Why podcasts can change the world.

There's a photo* of me in a family album, where I'm 3 or 4 years old, freshly bathed, sitting on a stool at the kitchen counter, holding my faded green sippy-cup, filled with warm milk, and attentively staring at the radio. Every evening at 19h00, Radio Sonder Grense broadcasted children's stories. And every evening at 19h00, I was bathed, dressed in pyjamas and sitting at the counter with my hot milk, awaiting the next episode. I loved those radio-stories! The blonde-haired toddler was transported to another world - a world I built with my imagination. *Sadly, I don't have the photo. All the family albums are in storage in Pretoria, while my parents live overseas. 

Then, my parents got my brothers, my sister and I a cassette-player. One that looked exactly like the one in the photo below. And with the cassette-player... Storieman! It's a series of cassettes with kids' stories and a book to accompany each cassette. They were amazing! I remember us sitting on the carpet in our rooms, listening to Storieman. We looved it! Here's an example I found on YouTube of one of the stories.

Our tape-player looked exactly like this.

Our tape-player looked exactly like this.

The Cassettes

The Cassettes

The books

The books


And then, TV killed the radio star... With the release of Afrikaans stories like: Heidi, Dawie die Kabouter, Pinnochio, Nils Holgerson, Brakkenjan... the list goes on, my interest in radio quickly faded and TV became king.

If you set something free and it returns....

Fast-forward about 20 years, and I found myself on a daily commute between Cape Town and Stellenbosch for 3 years. During my commute I discovered 3 things:

1. There's a lot of garbage on the radio.
2. RSG and Cape Talk are the best radio stations
3. Audio-books!

Since I spent so much time on the road  I figured I might as well listen to something constructive. But, the Apple Podcast App was (and still is) frustratingly unintuitive. So, I quickly moved on to audio books. 

The first audio book I listened to was "When Genius Failed: The Rise and Fall of LTCM". It was so good, that I'd arrive in Stellenbosch and just sit in my car outside the office and listen. Based on what I learned in the book, I managed to strike up a conversation with a Professor in Investment Management in the department, who ended up becoming a really great mentor for me. I proceeded to listen to an impressive amount of audiobooks. My commute become the best part about my job :)
Now, some 6 years on, I'm not commuting to Stellenbosch and am into podcasts. As in, really into it. I find myself going on long walks or drives just to listen to more episodes. And it's through podcasts that Joe Botha and I came across a statistic from a UNESCO report:

"Educating girls and women is the best way to fight poverty and build peace"

This seemed like a really interesting problem to both of us, and we started doing some research into the global education problem. It's pretty harrowing. 

  • The world will need 69 million additional teachers by 2030 (source)
  • The greatest teacher shortages are in sub-Saharan Africa, which needs a total of about 17 million teachers to achieve universal primary and secondary education by 2030  (source)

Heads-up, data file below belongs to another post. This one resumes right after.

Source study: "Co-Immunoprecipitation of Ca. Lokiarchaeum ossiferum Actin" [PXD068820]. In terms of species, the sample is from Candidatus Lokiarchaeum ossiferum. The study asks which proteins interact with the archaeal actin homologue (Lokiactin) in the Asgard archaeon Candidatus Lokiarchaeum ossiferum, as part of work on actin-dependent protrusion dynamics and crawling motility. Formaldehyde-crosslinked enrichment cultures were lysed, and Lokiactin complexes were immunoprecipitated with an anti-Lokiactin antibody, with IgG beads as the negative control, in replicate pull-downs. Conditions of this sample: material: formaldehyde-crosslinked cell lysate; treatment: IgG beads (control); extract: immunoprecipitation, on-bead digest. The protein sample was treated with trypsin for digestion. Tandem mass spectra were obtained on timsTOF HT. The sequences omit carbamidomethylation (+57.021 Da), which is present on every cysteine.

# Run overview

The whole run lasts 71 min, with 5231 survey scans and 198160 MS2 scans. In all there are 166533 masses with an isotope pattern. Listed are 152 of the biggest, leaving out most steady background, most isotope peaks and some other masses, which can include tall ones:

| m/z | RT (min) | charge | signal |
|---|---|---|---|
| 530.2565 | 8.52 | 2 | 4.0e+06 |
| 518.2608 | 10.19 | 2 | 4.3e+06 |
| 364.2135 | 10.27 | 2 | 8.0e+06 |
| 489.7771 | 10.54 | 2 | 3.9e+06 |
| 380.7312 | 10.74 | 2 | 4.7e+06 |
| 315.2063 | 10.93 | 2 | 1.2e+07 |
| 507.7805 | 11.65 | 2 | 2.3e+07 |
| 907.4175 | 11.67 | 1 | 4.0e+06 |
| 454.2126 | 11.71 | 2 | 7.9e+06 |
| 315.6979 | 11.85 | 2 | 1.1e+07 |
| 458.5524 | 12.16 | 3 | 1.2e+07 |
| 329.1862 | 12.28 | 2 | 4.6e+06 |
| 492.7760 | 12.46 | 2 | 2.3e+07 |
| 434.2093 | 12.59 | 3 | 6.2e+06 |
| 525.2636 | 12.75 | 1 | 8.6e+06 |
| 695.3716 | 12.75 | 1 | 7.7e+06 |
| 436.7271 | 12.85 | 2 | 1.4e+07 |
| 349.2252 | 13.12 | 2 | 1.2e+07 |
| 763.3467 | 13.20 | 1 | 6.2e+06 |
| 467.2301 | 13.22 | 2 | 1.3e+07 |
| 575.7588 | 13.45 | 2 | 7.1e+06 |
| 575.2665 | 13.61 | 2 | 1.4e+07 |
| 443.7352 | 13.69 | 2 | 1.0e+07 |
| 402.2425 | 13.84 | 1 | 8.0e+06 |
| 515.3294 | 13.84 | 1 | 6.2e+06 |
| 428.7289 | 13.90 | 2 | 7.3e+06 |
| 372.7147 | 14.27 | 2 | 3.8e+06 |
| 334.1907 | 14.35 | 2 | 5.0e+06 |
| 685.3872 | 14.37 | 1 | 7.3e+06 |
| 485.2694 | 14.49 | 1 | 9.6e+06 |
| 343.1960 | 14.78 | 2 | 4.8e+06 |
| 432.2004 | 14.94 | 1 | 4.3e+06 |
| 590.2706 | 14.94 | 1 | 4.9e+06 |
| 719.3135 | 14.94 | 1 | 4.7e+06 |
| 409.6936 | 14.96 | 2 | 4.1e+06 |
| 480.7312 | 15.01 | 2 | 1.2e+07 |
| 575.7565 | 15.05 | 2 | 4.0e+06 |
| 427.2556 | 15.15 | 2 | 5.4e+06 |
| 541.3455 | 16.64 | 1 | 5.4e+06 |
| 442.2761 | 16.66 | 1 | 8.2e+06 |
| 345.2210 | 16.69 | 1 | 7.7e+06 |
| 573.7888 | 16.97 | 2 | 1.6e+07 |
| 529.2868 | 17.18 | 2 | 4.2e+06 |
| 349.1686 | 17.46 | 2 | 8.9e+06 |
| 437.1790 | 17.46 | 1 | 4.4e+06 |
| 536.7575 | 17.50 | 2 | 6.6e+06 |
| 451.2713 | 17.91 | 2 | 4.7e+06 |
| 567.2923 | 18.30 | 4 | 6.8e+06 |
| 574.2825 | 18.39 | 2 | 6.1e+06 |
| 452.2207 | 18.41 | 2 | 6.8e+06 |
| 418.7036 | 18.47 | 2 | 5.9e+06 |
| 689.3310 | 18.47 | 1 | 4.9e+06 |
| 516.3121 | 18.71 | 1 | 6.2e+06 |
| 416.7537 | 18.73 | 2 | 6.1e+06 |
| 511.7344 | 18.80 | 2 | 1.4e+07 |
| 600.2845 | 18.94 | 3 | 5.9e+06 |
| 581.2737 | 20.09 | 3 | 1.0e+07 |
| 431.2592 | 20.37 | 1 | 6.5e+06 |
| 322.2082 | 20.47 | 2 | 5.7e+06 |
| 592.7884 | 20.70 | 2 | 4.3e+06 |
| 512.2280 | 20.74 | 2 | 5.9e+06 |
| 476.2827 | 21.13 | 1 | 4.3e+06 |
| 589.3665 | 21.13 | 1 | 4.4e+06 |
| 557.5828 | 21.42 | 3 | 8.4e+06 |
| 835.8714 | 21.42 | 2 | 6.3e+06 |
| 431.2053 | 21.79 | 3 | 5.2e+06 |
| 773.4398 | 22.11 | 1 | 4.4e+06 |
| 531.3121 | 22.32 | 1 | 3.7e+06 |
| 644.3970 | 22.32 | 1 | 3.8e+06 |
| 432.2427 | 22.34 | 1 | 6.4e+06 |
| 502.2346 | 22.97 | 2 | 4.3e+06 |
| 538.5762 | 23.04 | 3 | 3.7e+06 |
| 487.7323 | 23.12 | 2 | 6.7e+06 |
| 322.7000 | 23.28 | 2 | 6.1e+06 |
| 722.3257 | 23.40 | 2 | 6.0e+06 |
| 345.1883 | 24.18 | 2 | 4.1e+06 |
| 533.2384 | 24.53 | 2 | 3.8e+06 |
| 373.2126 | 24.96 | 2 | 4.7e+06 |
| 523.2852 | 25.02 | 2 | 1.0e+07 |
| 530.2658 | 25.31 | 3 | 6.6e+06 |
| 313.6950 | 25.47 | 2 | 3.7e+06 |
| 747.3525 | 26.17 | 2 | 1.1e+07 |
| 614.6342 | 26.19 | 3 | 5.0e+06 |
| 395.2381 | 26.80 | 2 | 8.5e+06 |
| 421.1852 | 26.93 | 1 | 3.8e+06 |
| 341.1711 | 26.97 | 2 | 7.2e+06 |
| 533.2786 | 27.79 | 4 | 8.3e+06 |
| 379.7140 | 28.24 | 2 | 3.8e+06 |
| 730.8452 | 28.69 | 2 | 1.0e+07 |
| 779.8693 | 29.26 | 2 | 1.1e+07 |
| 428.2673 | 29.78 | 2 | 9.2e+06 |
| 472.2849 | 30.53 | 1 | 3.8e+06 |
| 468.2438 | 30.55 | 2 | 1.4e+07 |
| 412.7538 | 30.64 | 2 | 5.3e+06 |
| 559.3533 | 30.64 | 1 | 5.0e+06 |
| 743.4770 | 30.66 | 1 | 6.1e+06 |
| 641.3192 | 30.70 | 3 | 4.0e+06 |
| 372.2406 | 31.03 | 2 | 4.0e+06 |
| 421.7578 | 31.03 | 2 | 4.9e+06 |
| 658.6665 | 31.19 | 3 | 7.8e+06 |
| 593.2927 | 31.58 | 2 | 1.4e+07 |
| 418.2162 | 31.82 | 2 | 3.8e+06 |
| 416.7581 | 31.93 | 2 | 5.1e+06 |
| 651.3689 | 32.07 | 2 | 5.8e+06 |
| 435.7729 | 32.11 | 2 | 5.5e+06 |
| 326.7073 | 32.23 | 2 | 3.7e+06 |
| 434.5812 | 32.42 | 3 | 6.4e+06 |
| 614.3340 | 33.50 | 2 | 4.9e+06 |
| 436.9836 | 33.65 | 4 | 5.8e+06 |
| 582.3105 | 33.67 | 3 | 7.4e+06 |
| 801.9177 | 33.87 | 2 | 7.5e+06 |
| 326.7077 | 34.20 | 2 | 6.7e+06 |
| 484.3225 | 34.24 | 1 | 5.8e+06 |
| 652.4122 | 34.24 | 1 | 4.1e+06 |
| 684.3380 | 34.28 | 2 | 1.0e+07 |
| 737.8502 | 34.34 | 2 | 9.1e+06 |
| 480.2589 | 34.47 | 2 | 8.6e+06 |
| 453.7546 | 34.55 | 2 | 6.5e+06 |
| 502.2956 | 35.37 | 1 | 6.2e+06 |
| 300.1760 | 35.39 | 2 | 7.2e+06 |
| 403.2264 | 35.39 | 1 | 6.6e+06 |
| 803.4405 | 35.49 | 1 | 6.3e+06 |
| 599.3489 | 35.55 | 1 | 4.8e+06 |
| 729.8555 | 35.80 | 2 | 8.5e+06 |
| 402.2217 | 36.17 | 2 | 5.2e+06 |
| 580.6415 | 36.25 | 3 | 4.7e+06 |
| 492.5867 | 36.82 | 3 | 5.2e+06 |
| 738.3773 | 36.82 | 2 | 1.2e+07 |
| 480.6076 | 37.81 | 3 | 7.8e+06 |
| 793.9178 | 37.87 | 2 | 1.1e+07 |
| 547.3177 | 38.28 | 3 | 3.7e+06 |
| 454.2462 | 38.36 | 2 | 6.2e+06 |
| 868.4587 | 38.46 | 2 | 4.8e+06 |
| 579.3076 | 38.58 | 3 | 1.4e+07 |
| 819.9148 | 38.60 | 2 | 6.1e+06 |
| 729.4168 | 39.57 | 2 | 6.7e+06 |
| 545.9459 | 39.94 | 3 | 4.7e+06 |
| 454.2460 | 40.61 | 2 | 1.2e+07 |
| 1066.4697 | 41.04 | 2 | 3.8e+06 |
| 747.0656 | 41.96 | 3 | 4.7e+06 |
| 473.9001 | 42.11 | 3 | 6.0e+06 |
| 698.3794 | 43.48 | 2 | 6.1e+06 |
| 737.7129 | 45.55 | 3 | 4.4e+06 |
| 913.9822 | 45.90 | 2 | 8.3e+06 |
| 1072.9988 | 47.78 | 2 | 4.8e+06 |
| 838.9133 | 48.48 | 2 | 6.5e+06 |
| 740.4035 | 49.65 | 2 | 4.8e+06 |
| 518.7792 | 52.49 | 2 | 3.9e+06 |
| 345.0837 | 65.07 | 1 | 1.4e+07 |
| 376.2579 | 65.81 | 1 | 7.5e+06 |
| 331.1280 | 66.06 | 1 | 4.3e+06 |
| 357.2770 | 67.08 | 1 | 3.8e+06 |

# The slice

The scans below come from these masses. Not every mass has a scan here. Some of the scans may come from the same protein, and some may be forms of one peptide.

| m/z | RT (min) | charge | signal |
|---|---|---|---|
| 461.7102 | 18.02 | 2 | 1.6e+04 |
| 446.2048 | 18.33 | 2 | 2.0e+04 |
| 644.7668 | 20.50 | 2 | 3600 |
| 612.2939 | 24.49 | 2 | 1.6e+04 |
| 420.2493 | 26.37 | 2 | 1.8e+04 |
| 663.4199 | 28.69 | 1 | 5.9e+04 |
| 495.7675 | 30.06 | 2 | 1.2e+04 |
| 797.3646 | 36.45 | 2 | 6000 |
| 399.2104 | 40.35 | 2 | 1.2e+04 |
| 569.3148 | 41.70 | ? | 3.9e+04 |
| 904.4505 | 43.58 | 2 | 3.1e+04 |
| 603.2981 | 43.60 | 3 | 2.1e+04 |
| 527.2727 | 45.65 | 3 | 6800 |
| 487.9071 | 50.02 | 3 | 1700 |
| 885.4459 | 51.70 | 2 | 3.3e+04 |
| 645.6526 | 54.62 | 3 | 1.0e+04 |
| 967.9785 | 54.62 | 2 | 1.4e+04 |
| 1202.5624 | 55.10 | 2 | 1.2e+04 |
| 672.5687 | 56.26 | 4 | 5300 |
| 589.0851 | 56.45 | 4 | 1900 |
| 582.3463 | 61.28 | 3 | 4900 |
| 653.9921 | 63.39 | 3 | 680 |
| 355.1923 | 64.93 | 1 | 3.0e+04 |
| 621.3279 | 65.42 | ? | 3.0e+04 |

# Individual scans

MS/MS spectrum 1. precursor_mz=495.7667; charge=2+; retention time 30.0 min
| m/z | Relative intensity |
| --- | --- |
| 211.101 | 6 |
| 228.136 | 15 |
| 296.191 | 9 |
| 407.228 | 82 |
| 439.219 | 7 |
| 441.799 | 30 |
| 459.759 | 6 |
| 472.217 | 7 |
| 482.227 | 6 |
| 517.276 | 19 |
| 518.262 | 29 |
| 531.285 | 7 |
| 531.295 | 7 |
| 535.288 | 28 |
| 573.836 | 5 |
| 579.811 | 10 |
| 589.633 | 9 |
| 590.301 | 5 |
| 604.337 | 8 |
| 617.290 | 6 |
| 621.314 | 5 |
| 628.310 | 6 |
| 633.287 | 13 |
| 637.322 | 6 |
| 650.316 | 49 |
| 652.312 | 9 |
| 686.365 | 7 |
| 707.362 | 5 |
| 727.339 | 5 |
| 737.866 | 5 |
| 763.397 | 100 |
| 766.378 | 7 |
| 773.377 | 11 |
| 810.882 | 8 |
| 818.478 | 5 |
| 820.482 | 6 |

• 263 million children worldwide remain out of school  (source)
  • 40% of Africa's population is under the age of 15
  • Children account for nearly half of the world's extreme poor. 
  • There are 63 million refugees worldwide, most of which are women and children who don't have access to education

Our current education system is not geared to meet this shortfall. You can't scale teachers. And screen-based devices are not suitable for developing markets. They're expensive to produce and to repair, break easily, get stolen, require charging etc. 

Our education system as it is now, needs innovation. We've seen an injection of innovation in tertiary education a about 8 years ago with the rise of MOOCS via platforms like Coursera. And Khan Academy is doing great work reaching kids who can access computers with internet. 

But the majority of the 263 million children who were not able to go to school today, nor tomorrow...don't have access to computers. Nor the internet. Most likely not even clean drinking water. 

Audio content, however, has remained largely unexplored in education. It's scalable, cheap and doesn't require a teacher, a classroom, a textbook or a screen. So, after connecting some dots, Joe and I founded Jolp.

Jolp, short for "Joy Of Learning Pod", is an audio learning platform for young girls, aged 6 to 16. The content focusses on subjects like Science, Maths, Biology and Geography. Fact-based subjects. Subjects for which we can create universal content. The most important thing about the content, is that it's all story-based. Storytelling is the world's oldest form of teaching, and stories can teach science and biology fundamentals in a fun and engaging way. The learning pod is essentially a $5 device that contains 500-hours of learning!

Our mission at Jolp? An educational abundant society. We want girls all over the world, to be able to experience the joys of learning! Because if we continue to neglect girls’ education, it is evident that the consequences will be felt for generations.

We're on the brink to start fundraising! If Jolp sounds fun and interesting to you, and if you want to share ideas, help us code, become a content moderator... or if you're a teacher, a parent... please get in touch. We'd love to chat to you. 

jolp heleen mills

Follow Jolp on online:

Website: www.jolp.co
Facebook: www.facebook.com/jolpcast
Twitter: www.twitter.com/jolpcast
Instagram: www.instagram.com/jolpcast


LearningHeleen Mills